Not so long ago, my mom, my brothers, my boyfriend and I decided to go to Montana. We yearned to see the endless skies and the imposing beauty of Glacier National Park; the only question was how to get there–flights were expensive and my family has a long and horrifying history of road trips gone awry. We considered canceling the trip altogether, but then my mom called me and said, “Listen, there’s a train that goes from Portland, Oregon, to White Fish, Montana. It’s about half the price of a flight but it takes 14 hours to get there. Is that crazy?”
“No,” I said. “It’s perfect.”
We booked an overnight train that left Portland at dinnertime and arrived in Montana around noon the following day. This way, we thought, we could watch the sun go down over the breathtaking landscape and be lulled to sleep by the comforting hum of the railways. The next morning we’d enjoy breakfast in the dining car and arrive in Montana refreshed and inspired. I couldn’t wait to meet interesting vagabonds and possibly draft out the next great American novel.
Our departure date arrived and we all met up at Union Station, giddy with excitement. “I feel just like Harry Potter on the way to Hogwarts,” I said.
“Whatever,” said my brother Devin. “If anyone’s Harry Potter, it’s me. You’re Hagrid through and through.” Before I could argue, a conductor appeared on the platform and bellowed, “All aboard!”
“This is so glamorous,” I told my mom as we climbed the steps to the train car. “I think I was meant for a life on the railroad.”
We handed off our tickets and found our seats. The train was already full of people who had boarded in different cities, days ago, so our group had to split up. My boyfriend Nick and I put our bags next to an older man whose face was creased and weary. “Hello,” I said, but he just stared straight ahead, silent. My brothers Corwin and Cuyler were seated a few rows behind us. My mom was way in the back. Devin was directly across the aisle from us, next to a man who was hunched over his tray table, eyes locked on the floor. I flipped through a magazine until the train chugged to life and we were on our way.
Soon we were rolling through some beautiful scenery, so Nick and I rounded up my brothers and went to sit in the observation car, which had tables and big windows. We passed a few hours there, taking in the view and telling stories. There was a young guy playing guitar in the corner and people chatting. At the first sign of darkness, however, everyone rushed back to the main cars, reclined in their seats and immediately fell asleep. It was the most sudden and inexplicable exodus I had ever seen. Did all of these people have such a strict bedtime at home? Was Amtrak piping in some kind of sleeping gas? Whatever the reason, we were now alone in the observation car, and that was just fine with us. “Let’s stay up all night,” said my youngest brother Bob as we huddled around a table. “Yeah it’s bad vibes out there,” Corwin added. “It’s like a funeral parlor but more dead.”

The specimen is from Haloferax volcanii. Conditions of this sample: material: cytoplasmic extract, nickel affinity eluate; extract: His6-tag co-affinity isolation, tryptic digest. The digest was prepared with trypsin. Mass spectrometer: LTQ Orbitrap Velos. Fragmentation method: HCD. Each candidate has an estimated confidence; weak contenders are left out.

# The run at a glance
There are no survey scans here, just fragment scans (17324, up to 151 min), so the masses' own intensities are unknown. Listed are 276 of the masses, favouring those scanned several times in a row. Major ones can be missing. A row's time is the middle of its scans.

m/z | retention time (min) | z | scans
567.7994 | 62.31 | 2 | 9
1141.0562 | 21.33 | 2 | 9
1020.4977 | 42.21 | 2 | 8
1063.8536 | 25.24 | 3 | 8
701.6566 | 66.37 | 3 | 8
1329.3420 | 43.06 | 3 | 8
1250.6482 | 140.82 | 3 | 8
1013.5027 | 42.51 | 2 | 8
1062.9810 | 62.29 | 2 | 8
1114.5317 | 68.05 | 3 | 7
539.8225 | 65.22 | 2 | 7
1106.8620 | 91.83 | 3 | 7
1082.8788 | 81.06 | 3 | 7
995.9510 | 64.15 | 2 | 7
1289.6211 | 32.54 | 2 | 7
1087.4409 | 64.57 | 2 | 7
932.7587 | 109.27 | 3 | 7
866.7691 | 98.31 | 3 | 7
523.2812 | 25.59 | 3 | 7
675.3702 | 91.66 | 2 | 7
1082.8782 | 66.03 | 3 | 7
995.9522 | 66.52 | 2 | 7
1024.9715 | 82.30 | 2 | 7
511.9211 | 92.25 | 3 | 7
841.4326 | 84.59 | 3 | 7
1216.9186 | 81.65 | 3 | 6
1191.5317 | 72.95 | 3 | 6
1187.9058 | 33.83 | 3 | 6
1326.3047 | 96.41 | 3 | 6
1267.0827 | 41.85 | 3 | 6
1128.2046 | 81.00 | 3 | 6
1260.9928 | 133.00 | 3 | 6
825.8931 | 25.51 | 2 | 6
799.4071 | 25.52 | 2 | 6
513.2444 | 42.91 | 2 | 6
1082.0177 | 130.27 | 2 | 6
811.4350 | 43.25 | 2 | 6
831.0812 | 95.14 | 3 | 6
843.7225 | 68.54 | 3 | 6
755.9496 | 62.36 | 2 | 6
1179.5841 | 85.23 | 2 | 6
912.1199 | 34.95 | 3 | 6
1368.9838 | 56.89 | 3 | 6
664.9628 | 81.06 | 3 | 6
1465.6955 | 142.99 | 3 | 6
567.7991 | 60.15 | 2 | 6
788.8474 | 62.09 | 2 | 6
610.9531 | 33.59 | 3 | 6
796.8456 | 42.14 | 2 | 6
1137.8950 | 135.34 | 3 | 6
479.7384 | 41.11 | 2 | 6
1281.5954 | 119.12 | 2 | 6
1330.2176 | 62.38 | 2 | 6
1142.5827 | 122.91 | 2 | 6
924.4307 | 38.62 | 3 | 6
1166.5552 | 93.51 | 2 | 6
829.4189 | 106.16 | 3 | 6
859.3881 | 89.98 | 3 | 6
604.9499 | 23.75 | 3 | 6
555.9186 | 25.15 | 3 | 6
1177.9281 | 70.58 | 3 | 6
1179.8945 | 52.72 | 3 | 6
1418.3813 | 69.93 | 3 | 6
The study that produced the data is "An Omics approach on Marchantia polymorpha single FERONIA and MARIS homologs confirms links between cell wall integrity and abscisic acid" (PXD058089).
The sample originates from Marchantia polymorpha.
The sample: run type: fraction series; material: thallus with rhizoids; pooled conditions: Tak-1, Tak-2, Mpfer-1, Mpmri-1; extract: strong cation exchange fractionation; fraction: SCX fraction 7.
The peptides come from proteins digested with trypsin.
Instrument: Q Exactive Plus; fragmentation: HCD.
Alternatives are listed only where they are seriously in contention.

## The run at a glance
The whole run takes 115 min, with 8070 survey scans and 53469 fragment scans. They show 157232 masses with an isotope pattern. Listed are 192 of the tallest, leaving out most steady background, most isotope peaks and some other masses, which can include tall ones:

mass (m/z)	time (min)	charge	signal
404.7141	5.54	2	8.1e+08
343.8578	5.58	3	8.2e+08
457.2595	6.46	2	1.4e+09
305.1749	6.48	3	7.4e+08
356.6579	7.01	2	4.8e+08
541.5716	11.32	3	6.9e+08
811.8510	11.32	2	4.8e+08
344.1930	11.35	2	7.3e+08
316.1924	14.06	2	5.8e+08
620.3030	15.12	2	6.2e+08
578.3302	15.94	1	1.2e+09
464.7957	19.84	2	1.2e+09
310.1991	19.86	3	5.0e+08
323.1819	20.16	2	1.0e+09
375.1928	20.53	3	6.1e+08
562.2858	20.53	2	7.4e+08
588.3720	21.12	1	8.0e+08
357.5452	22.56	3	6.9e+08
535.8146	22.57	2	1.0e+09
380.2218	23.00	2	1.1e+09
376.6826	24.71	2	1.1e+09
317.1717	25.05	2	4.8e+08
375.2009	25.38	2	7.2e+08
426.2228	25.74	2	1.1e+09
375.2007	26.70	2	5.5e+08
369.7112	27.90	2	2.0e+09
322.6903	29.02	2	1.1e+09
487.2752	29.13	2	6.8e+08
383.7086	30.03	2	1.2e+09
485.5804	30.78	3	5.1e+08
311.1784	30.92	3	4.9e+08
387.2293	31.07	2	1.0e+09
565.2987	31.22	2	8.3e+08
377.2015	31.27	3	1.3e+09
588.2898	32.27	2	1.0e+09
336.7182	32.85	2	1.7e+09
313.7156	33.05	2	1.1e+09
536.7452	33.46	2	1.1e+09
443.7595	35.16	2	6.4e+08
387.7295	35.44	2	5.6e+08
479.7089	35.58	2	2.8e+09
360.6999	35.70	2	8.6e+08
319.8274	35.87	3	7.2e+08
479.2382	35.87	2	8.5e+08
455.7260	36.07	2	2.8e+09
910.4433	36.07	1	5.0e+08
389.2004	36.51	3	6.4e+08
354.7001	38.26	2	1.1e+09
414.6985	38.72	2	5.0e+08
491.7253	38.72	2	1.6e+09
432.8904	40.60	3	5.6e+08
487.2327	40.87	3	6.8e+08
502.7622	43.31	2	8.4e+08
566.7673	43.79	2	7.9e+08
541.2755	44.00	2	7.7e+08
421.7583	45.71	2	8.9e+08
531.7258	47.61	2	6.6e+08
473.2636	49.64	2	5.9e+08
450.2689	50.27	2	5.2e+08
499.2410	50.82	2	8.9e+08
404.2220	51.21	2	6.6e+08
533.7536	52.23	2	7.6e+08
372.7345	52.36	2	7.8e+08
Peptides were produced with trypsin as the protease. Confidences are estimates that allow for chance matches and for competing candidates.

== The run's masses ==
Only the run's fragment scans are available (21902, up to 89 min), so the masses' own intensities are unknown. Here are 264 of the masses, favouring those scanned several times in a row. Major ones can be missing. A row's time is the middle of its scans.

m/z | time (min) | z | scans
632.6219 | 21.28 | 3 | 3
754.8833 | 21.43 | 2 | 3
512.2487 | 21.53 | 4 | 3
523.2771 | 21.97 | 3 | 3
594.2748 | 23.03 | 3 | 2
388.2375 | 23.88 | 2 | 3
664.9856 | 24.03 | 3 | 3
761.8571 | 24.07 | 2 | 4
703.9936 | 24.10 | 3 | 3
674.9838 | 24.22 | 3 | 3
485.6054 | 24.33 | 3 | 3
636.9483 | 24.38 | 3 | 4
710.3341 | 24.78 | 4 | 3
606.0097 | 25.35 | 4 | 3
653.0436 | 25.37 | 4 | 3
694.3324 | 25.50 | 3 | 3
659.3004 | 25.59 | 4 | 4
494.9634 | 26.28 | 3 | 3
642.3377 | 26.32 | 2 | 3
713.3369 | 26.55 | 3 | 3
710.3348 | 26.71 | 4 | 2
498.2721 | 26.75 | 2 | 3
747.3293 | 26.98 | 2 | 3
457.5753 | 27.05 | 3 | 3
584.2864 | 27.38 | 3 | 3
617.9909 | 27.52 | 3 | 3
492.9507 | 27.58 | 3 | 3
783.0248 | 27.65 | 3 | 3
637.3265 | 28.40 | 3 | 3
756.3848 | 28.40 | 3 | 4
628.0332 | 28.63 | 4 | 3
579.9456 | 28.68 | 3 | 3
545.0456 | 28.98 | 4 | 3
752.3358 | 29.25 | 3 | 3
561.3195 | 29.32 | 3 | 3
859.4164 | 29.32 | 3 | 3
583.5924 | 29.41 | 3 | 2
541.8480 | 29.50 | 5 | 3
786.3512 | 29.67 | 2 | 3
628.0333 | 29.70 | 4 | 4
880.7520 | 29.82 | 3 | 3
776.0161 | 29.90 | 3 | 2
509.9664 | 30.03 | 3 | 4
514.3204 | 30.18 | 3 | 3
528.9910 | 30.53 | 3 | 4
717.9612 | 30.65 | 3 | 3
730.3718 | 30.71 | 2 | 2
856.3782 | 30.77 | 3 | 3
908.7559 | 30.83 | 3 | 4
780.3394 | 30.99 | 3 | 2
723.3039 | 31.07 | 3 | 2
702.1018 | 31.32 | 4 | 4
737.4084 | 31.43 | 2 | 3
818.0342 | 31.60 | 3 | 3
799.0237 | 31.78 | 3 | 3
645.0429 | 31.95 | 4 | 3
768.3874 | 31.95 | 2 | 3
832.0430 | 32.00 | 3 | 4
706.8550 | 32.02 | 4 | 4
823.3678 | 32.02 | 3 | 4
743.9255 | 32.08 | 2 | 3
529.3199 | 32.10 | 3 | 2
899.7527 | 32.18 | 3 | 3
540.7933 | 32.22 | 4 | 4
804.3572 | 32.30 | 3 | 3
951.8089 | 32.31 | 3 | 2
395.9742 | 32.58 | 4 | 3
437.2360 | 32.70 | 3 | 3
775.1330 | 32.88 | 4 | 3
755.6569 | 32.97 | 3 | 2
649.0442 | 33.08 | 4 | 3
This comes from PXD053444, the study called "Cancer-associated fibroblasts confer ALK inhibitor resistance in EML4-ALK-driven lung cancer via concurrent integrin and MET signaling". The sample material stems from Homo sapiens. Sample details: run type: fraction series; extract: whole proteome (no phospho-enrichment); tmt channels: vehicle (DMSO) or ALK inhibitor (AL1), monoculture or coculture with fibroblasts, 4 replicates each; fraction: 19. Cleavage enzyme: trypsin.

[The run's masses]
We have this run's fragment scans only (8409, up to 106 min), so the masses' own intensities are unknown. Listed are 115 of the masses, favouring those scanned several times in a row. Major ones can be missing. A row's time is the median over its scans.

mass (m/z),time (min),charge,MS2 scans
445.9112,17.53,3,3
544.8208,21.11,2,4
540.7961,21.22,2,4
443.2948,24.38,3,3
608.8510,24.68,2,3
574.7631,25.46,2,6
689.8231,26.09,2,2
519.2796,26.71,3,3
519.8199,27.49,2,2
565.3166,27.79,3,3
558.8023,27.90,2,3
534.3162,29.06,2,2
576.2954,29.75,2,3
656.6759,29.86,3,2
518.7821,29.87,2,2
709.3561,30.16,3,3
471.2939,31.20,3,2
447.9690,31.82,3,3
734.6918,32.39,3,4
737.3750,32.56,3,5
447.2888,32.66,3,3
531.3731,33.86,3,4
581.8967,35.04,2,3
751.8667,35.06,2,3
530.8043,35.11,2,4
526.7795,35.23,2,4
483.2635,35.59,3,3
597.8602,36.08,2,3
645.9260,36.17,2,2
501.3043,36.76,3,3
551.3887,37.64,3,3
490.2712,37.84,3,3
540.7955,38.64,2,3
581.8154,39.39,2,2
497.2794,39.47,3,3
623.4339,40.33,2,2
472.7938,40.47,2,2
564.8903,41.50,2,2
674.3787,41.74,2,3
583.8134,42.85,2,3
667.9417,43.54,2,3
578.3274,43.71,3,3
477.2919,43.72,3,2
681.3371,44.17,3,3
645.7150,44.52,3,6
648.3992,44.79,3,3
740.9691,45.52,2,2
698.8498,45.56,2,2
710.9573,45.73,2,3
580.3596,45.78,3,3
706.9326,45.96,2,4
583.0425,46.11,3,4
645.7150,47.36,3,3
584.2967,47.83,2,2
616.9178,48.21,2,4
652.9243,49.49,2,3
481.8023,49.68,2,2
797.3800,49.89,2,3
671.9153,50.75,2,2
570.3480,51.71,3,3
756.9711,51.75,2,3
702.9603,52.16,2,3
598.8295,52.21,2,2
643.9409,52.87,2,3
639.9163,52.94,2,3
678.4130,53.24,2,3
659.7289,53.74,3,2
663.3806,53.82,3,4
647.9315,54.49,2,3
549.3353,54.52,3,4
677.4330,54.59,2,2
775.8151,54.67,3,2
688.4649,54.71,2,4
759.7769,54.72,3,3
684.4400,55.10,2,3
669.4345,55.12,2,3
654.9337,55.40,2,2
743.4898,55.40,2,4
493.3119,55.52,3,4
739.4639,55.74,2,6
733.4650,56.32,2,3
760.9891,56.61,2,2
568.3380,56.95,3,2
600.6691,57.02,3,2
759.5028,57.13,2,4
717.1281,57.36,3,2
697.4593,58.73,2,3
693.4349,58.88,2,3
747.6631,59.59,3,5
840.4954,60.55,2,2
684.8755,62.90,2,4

Two hours later we were still alone, and running out of entertainment options. We had staged an arm wrestling tournament. We had prank-texted everyone in our contact lists. We had even attempted to play a cryptic hand-clapping game called St. Louis Quick Draw, which, after much confusion, Corwin finally admitted he’d made it up on the spot.
“Ooh! I have playing cards in my purse,” I said. “Let me go grab them and we can play poker.”
When I opened the sliding door that led back to the main passenger cars, everything changed.
First of all, it was cold, shockingly cold. My breath was visible in front of my face. Secondly, it smelled and sounded like a bubbling sulfur pond. I looked around in disbelief; everyone was wrapped in their thin blue blankets, sound asleep. There was a man coughing violently toward the back of the train, and the only other sound was a faint but unmistakable chorus of farts.
I slammed the door and retreated to the observation car. “You guys, something terrible is happening out there.”
“What the hell did those people eat?” Nick whispered, slumping into a chair. “I’m not going back out there,” Devin said, “ever.”
Now reality was setting in: We wouldn’t be staying up all night because it was fun, but because we had to. It was either stay here–sitting around this table, on these unpadded seats, with nary a playing card in sight–or face the toxic tundra on the other side of that door. The mood changed to desperation. We were trapped. And that’s when the train screeched to a sudden halt.
“What’s happening? Why are we stopping?” Bob asked, a twinge of fear in his voice. “Did we hit someone?” We all squinted out the window and through dense fog a sign emerged: “Welcome to Spokane.”
Tune in tomorrow for Part 2, featuring Devin’s psychotic break and a scene straight out of the movie “The Dark Crystal.”